ZeroWater replied with "this is not the norm," along with the usual customary "thanks," "contact us here," etc. Although I appreciate the response, I don't buy the "this is not the norm" excuse. I call it an "excuse" because the math simply does not support that as likely being true. Below is my detailed response where I use basic logic and mathematics to deconstruct that narrative:
"...Not the norm for our products." Being educated in statistics, I beg to differ. I've provided some elementary mathematical proof below.
I ordered and received a third unit, which suffered from the same defects. Clearly, there is a systemic problem in manufacturing and quality control. If ZeroWater really believes this is some sort of statistical anomaly, and that there isn't really a problem, then there is a third issue as well: denial.
I understand that selling a defective and potentially dangerous product puts a company into a compromised and embarrassing position. It's easier to tell the customer they received something from a bad batch than to acknowledge that the company has a systemic quality control issue. Perhaps you know this is true, but as a paid representative of ZeroWater, you are prohibited from acknowledging that publicly. I can empathize with you on that.
For fellow readers, I'll now deconstruct the "bad batch" theory, which is what is implied by "this is not the norm."
Suppose a bad batch was produced. This happens sometimes, and at this point, ZeroWater has not yet done anything wrong. This is where quality control is supposed to come in. A common manufacturing standard is "five nines," meaning that 99.999% of units are within their specifications. This can vary in implementation: 99.999% of units are manufactured to specification, or 99.999% of units accepted are within specification, etc.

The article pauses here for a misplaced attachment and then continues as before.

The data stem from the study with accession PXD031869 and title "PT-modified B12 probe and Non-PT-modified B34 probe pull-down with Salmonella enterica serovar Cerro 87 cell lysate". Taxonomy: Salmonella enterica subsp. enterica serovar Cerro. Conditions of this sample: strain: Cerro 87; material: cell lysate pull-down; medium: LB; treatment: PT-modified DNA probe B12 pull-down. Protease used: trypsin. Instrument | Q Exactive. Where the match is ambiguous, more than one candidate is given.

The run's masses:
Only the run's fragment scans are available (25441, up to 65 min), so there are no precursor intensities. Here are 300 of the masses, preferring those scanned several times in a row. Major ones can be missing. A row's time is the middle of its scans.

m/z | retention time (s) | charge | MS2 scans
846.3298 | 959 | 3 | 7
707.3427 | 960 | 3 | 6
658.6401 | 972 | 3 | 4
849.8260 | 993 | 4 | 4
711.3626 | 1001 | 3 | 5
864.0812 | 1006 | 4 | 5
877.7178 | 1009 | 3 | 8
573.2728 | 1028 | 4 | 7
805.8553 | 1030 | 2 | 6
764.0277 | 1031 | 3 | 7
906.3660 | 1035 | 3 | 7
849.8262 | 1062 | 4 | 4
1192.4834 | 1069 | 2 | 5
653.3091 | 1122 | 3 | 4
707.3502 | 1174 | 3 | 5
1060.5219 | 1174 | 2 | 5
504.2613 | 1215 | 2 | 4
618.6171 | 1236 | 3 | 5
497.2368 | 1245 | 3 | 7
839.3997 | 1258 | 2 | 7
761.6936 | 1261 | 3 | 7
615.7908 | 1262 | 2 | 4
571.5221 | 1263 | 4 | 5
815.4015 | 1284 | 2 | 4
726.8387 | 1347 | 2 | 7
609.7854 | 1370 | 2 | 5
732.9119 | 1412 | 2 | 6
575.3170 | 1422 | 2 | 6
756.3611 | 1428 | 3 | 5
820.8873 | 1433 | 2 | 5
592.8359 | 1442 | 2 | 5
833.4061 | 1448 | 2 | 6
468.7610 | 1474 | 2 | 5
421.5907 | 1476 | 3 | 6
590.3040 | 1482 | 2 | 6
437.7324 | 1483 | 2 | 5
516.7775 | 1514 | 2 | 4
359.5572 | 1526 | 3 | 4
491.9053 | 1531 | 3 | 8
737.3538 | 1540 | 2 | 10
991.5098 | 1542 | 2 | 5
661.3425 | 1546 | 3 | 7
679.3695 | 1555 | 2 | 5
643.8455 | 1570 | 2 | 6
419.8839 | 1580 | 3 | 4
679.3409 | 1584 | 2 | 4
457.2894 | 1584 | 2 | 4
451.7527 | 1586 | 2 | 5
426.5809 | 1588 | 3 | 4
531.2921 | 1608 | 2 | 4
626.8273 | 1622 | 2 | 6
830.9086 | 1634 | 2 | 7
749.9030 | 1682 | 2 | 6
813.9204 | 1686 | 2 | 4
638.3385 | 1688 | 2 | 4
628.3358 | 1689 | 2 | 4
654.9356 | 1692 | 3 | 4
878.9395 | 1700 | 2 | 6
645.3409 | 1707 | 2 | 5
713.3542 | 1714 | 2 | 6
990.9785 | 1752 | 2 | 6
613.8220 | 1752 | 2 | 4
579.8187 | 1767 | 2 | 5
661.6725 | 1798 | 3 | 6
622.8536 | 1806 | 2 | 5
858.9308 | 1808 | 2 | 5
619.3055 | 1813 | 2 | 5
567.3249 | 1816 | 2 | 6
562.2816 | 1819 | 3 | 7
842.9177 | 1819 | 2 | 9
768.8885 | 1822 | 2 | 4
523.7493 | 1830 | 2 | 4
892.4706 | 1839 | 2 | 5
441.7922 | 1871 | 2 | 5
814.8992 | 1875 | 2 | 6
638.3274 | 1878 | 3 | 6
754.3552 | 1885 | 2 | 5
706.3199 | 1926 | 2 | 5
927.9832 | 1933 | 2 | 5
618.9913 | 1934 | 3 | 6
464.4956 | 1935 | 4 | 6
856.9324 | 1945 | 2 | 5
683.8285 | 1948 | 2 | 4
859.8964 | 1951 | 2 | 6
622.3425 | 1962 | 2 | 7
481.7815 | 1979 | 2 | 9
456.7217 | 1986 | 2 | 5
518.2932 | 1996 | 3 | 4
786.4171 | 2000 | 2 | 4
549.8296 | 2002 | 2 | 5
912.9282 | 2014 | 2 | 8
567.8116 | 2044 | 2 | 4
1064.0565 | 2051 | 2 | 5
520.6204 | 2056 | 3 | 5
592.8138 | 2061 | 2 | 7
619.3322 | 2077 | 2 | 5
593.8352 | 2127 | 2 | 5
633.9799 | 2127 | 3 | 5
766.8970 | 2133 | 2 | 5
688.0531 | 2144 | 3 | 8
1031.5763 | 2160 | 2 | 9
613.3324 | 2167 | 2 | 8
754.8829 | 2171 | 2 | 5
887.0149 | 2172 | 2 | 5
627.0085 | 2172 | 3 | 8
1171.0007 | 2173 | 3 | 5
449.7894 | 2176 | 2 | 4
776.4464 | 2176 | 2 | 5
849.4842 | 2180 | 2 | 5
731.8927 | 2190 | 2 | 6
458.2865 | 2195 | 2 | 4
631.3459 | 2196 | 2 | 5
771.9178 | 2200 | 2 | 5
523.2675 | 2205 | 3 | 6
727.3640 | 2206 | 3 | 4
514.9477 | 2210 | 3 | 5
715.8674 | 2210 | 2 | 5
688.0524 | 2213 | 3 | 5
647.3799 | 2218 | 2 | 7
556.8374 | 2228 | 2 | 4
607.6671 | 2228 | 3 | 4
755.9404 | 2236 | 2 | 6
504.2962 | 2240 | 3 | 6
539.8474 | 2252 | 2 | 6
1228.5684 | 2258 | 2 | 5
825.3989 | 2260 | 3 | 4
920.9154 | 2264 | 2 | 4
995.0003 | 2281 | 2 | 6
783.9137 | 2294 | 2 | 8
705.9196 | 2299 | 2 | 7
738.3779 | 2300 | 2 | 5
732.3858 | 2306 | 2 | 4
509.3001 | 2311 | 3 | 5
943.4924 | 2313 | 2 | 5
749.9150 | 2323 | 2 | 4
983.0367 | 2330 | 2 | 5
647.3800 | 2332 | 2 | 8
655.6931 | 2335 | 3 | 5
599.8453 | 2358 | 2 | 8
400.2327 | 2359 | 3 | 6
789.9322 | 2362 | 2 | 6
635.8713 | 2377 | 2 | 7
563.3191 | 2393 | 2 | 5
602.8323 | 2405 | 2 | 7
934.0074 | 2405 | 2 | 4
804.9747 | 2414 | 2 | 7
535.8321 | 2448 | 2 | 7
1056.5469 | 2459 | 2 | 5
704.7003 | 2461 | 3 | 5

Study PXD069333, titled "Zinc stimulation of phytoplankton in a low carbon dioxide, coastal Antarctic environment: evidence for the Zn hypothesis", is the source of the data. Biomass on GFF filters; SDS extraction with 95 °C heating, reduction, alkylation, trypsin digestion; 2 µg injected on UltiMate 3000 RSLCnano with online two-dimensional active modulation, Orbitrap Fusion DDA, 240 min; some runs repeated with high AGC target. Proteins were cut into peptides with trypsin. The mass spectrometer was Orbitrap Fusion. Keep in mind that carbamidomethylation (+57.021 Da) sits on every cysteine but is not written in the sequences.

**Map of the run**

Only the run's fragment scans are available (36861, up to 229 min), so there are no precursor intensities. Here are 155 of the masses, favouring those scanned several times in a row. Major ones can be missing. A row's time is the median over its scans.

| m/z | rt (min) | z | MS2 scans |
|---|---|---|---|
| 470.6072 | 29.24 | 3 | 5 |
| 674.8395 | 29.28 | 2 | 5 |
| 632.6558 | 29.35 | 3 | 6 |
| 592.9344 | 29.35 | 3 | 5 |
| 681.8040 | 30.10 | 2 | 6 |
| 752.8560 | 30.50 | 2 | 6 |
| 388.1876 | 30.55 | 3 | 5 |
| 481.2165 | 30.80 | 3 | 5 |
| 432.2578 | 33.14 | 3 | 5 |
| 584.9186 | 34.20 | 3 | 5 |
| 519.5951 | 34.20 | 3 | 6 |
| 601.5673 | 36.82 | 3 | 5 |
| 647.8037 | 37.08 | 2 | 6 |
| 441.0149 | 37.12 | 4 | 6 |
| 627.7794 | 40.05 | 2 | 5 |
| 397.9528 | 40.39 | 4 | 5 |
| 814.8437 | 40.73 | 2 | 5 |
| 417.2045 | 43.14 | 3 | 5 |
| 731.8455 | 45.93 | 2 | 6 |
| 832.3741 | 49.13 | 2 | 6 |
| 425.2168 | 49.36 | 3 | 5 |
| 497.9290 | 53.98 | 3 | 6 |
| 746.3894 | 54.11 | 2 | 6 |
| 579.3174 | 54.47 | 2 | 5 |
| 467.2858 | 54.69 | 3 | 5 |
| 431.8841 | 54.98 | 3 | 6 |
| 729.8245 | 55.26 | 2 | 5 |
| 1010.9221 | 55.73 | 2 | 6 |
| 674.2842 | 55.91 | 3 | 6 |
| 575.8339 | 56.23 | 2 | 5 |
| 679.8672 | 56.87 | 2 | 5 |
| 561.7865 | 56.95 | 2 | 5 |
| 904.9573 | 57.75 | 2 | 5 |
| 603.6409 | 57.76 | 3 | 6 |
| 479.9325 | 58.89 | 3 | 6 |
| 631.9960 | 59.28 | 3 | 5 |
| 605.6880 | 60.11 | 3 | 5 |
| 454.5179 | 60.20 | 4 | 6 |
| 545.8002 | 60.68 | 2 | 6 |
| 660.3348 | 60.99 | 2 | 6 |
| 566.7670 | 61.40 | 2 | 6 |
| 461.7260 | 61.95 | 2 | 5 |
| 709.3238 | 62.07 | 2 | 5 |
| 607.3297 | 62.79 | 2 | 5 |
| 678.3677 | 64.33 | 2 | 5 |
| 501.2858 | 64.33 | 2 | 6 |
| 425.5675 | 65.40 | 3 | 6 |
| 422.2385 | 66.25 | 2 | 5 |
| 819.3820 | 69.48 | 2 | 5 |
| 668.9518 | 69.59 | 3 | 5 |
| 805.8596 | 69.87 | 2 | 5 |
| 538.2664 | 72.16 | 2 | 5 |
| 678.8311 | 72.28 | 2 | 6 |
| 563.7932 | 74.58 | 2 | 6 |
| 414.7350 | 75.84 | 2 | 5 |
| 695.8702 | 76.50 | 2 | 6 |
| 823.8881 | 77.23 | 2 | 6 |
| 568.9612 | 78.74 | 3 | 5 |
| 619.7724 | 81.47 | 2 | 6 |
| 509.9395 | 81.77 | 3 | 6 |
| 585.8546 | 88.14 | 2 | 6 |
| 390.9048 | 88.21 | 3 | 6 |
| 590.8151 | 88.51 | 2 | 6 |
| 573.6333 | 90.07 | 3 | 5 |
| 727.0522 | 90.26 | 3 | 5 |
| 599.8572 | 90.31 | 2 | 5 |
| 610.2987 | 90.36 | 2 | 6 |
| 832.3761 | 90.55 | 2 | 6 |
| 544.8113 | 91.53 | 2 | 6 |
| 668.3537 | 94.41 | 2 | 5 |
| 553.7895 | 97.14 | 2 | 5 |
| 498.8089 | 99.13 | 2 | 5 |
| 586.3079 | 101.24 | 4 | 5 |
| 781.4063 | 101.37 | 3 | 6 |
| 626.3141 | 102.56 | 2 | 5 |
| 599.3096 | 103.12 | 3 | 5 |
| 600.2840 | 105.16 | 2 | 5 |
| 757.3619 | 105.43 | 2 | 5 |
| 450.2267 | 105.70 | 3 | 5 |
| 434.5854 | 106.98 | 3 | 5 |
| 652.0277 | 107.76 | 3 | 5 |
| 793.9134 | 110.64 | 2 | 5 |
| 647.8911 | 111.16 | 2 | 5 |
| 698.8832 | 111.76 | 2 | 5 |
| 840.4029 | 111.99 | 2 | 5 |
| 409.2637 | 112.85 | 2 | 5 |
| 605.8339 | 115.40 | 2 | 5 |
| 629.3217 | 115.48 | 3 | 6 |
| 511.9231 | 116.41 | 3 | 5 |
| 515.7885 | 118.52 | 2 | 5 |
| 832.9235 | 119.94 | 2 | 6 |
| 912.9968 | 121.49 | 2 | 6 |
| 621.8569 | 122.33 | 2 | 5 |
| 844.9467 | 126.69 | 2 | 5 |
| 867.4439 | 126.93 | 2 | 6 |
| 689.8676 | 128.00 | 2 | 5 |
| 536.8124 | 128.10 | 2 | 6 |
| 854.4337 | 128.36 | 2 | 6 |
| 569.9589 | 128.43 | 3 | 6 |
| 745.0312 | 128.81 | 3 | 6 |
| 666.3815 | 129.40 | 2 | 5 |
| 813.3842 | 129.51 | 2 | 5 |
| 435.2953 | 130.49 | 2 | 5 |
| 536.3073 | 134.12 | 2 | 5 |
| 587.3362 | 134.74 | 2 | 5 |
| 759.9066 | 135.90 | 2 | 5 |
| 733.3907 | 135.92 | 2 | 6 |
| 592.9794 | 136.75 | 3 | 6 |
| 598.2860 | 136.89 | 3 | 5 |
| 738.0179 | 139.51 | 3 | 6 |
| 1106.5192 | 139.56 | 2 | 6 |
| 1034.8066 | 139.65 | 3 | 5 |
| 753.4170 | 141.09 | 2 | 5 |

If ZeroWater was following a "five nines" process, that would imply the likelihood of me receiving three defective products out of a sample size of three would be 1 in 1,000,000,000,000,000 (one quadrillion). Math: 1/(0.00001^3) = 1000000000000000.
Suppose ZeroWater aims for 99% of units to be within specification, which is a pretty low bar from a quality control perspective. That implies a probability of three defective units being present in a sample size of three to be 1 in 1,000,000. Math: 1/(0.01^3) = 1000000.
For me to have had a 50:50 chance of receiving 3 defective units out of 3 total, that would imply that at least 79.3% of products manufactured are defective (and accepted by quality control). Math: 3√0.5 = 0.7937005259841.
So claiming "this is not the norm" is a difficult claim to make, unless you simultaneously acknowledge that quality control is so poor that it is not uncommon that a sample size of three contains three units that are defective. For example, you could be technically correct in saying "most of our products are not defective" if only 49.999% of units are defective. So I can only assume "this is not the norm" is meant in that sense.
Words are words, but math and 3 defective products delivered to my doorstep don't leave much else to say.
Take the high road and take my original advice, outlined in my original post. In addition, publicly clarify that there were indeed systemic manufacturing and quality control issues relating to this product, and fix it. This would be the honorable strategy.